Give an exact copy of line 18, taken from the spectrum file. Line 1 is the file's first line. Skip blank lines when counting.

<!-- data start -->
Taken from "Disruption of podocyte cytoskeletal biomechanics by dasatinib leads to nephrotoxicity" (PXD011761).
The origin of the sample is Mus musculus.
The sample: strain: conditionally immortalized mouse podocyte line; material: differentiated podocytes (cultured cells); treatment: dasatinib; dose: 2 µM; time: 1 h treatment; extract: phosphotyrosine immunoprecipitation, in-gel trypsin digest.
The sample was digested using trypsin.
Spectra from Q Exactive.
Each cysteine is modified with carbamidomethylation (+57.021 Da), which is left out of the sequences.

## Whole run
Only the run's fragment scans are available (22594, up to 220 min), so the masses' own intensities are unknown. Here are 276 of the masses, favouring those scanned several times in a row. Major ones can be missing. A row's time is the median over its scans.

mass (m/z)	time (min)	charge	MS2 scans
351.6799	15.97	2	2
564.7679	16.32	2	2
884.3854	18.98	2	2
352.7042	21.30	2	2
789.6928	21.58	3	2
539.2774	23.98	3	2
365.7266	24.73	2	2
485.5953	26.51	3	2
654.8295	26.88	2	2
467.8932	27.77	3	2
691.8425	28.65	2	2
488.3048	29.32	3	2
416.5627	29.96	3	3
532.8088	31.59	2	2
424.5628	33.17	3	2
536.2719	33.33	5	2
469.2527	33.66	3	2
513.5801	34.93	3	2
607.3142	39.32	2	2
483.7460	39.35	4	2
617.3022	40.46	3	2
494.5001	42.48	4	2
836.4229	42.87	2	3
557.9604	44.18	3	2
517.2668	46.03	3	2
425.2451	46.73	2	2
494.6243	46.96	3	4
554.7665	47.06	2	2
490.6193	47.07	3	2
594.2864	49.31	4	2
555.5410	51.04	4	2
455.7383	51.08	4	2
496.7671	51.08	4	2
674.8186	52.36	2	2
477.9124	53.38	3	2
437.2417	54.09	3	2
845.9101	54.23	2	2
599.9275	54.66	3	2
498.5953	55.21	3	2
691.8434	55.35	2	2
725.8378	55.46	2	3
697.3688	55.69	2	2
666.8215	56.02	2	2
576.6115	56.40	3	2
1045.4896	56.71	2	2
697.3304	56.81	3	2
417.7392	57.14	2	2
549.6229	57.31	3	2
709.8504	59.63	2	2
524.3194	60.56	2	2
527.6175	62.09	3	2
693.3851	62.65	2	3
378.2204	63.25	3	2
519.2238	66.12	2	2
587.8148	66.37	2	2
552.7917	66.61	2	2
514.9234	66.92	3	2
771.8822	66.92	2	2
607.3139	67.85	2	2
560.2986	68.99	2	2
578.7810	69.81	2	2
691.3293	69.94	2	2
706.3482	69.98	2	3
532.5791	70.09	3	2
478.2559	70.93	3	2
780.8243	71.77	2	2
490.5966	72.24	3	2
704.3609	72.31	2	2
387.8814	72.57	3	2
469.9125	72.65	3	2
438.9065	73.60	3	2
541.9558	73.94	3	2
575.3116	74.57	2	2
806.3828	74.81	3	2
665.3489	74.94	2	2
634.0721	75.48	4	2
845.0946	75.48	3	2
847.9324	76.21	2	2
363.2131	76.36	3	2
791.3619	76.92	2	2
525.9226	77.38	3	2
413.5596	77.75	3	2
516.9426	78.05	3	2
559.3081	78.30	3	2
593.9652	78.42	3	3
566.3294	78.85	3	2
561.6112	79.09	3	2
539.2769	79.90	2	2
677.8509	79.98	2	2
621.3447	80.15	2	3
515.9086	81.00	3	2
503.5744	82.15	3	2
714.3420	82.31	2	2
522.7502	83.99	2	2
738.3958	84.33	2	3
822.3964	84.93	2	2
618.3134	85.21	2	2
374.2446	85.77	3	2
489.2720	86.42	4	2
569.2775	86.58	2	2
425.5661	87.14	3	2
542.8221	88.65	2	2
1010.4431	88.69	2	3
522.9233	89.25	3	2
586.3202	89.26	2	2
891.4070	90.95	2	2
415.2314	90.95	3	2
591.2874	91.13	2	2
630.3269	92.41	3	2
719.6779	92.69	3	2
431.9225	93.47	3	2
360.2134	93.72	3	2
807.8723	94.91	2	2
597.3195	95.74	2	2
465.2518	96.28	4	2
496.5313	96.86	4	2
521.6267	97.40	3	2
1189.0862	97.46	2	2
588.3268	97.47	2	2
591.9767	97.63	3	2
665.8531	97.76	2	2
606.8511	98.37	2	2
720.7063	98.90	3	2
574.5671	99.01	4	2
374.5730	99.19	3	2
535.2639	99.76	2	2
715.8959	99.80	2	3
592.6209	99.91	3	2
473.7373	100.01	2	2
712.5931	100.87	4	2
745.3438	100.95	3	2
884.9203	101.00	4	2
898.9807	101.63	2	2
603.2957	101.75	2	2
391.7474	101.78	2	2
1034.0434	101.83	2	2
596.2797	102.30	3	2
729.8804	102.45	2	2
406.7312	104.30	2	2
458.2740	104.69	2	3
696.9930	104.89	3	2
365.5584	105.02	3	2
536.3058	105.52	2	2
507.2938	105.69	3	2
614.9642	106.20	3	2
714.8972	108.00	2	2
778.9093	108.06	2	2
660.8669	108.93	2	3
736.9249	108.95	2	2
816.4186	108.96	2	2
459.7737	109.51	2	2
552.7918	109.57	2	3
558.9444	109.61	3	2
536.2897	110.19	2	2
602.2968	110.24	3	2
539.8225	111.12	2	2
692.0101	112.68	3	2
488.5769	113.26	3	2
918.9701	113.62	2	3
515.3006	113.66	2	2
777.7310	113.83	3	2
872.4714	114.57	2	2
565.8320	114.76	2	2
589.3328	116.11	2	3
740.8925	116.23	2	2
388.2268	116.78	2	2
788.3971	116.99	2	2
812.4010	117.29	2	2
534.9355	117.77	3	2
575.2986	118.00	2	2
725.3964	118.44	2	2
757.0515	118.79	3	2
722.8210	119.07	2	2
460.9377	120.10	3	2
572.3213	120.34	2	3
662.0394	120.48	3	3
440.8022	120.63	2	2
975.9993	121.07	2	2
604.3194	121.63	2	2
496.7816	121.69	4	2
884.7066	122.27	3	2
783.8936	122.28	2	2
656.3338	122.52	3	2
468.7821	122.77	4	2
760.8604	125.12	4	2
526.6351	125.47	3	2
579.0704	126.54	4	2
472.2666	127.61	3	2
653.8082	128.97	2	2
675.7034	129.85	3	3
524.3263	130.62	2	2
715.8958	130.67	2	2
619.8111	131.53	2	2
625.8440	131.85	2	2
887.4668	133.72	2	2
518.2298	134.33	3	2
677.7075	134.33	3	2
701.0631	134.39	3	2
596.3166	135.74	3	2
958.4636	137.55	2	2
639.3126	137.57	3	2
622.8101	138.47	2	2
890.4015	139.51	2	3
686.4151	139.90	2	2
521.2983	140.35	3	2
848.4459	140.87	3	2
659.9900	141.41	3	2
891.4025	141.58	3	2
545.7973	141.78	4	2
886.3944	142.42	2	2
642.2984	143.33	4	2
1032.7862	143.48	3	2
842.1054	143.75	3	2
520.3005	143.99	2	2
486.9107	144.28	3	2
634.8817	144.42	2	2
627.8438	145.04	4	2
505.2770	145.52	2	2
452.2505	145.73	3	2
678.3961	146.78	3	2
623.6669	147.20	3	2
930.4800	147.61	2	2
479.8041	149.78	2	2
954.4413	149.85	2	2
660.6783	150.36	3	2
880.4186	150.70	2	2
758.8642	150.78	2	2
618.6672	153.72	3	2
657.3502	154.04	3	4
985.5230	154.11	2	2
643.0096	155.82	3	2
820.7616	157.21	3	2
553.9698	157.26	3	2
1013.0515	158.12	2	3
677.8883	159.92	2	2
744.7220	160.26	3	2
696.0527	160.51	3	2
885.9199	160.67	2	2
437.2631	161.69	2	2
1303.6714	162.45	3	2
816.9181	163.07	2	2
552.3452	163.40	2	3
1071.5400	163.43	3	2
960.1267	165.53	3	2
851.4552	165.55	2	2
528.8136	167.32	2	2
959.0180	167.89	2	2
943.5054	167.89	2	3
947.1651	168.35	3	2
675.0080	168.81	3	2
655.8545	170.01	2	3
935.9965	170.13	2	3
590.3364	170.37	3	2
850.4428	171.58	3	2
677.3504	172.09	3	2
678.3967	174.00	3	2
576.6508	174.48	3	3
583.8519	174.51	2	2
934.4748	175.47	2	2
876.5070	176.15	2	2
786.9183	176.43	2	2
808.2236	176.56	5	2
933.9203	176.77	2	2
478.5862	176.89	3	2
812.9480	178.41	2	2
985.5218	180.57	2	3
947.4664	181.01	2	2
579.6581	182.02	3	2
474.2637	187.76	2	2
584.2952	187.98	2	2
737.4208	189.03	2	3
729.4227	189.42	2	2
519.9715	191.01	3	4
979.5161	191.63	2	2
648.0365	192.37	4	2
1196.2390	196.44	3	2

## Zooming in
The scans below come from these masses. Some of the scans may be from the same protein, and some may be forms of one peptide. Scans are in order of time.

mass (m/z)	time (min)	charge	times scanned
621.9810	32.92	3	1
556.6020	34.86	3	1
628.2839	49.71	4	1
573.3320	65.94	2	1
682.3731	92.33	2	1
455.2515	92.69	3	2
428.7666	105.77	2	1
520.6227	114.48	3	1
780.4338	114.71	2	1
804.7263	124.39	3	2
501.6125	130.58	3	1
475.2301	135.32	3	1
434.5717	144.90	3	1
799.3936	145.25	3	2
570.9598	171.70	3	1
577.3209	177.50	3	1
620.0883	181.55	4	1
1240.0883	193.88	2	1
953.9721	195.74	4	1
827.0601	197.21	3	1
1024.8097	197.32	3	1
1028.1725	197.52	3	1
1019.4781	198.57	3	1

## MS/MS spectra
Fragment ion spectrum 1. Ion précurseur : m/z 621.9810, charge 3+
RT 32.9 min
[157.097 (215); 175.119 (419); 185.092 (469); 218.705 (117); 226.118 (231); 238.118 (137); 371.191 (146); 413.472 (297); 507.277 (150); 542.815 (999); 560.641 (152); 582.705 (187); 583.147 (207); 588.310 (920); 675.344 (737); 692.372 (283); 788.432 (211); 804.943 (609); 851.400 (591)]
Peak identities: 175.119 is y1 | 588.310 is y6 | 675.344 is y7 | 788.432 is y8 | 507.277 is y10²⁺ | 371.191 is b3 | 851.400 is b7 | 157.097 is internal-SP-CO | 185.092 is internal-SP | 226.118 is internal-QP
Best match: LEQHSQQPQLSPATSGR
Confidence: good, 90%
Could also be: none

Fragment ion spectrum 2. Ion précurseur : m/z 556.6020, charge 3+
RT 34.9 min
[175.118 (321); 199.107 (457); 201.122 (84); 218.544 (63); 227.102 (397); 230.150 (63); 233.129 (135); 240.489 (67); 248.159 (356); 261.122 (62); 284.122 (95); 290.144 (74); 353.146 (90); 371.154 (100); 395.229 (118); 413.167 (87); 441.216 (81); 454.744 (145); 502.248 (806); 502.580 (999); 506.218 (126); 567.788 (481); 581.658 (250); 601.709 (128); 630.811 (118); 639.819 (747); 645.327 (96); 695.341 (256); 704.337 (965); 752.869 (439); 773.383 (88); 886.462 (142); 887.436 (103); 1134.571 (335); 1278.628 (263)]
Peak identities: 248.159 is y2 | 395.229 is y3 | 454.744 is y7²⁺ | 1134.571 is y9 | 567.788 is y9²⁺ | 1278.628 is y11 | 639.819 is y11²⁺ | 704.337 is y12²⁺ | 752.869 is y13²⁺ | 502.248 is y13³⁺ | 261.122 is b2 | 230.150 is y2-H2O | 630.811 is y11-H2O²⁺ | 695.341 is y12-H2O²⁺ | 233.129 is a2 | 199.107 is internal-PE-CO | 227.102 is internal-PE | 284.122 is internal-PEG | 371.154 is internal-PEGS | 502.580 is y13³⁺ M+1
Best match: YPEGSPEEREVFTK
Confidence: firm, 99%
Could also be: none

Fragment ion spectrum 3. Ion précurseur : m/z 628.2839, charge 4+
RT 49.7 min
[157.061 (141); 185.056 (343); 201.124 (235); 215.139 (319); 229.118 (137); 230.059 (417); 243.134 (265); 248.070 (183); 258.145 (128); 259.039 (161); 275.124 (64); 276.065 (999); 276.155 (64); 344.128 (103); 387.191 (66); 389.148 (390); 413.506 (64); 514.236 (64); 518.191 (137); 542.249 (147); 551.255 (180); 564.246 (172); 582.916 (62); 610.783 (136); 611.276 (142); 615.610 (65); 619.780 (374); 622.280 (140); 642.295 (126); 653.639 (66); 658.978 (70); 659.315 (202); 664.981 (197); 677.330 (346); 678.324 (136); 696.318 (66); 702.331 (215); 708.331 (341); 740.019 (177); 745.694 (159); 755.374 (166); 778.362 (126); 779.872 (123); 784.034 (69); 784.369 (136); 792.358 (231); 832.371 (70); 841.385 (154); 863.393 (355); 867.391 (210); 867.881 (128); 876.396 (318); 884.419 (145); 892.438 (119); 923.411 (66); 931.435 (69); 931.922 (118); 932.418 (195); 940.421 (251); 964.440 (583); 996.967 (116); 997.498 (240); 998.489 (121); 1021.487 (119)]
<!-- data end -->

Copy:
654.8295	26.88	2	2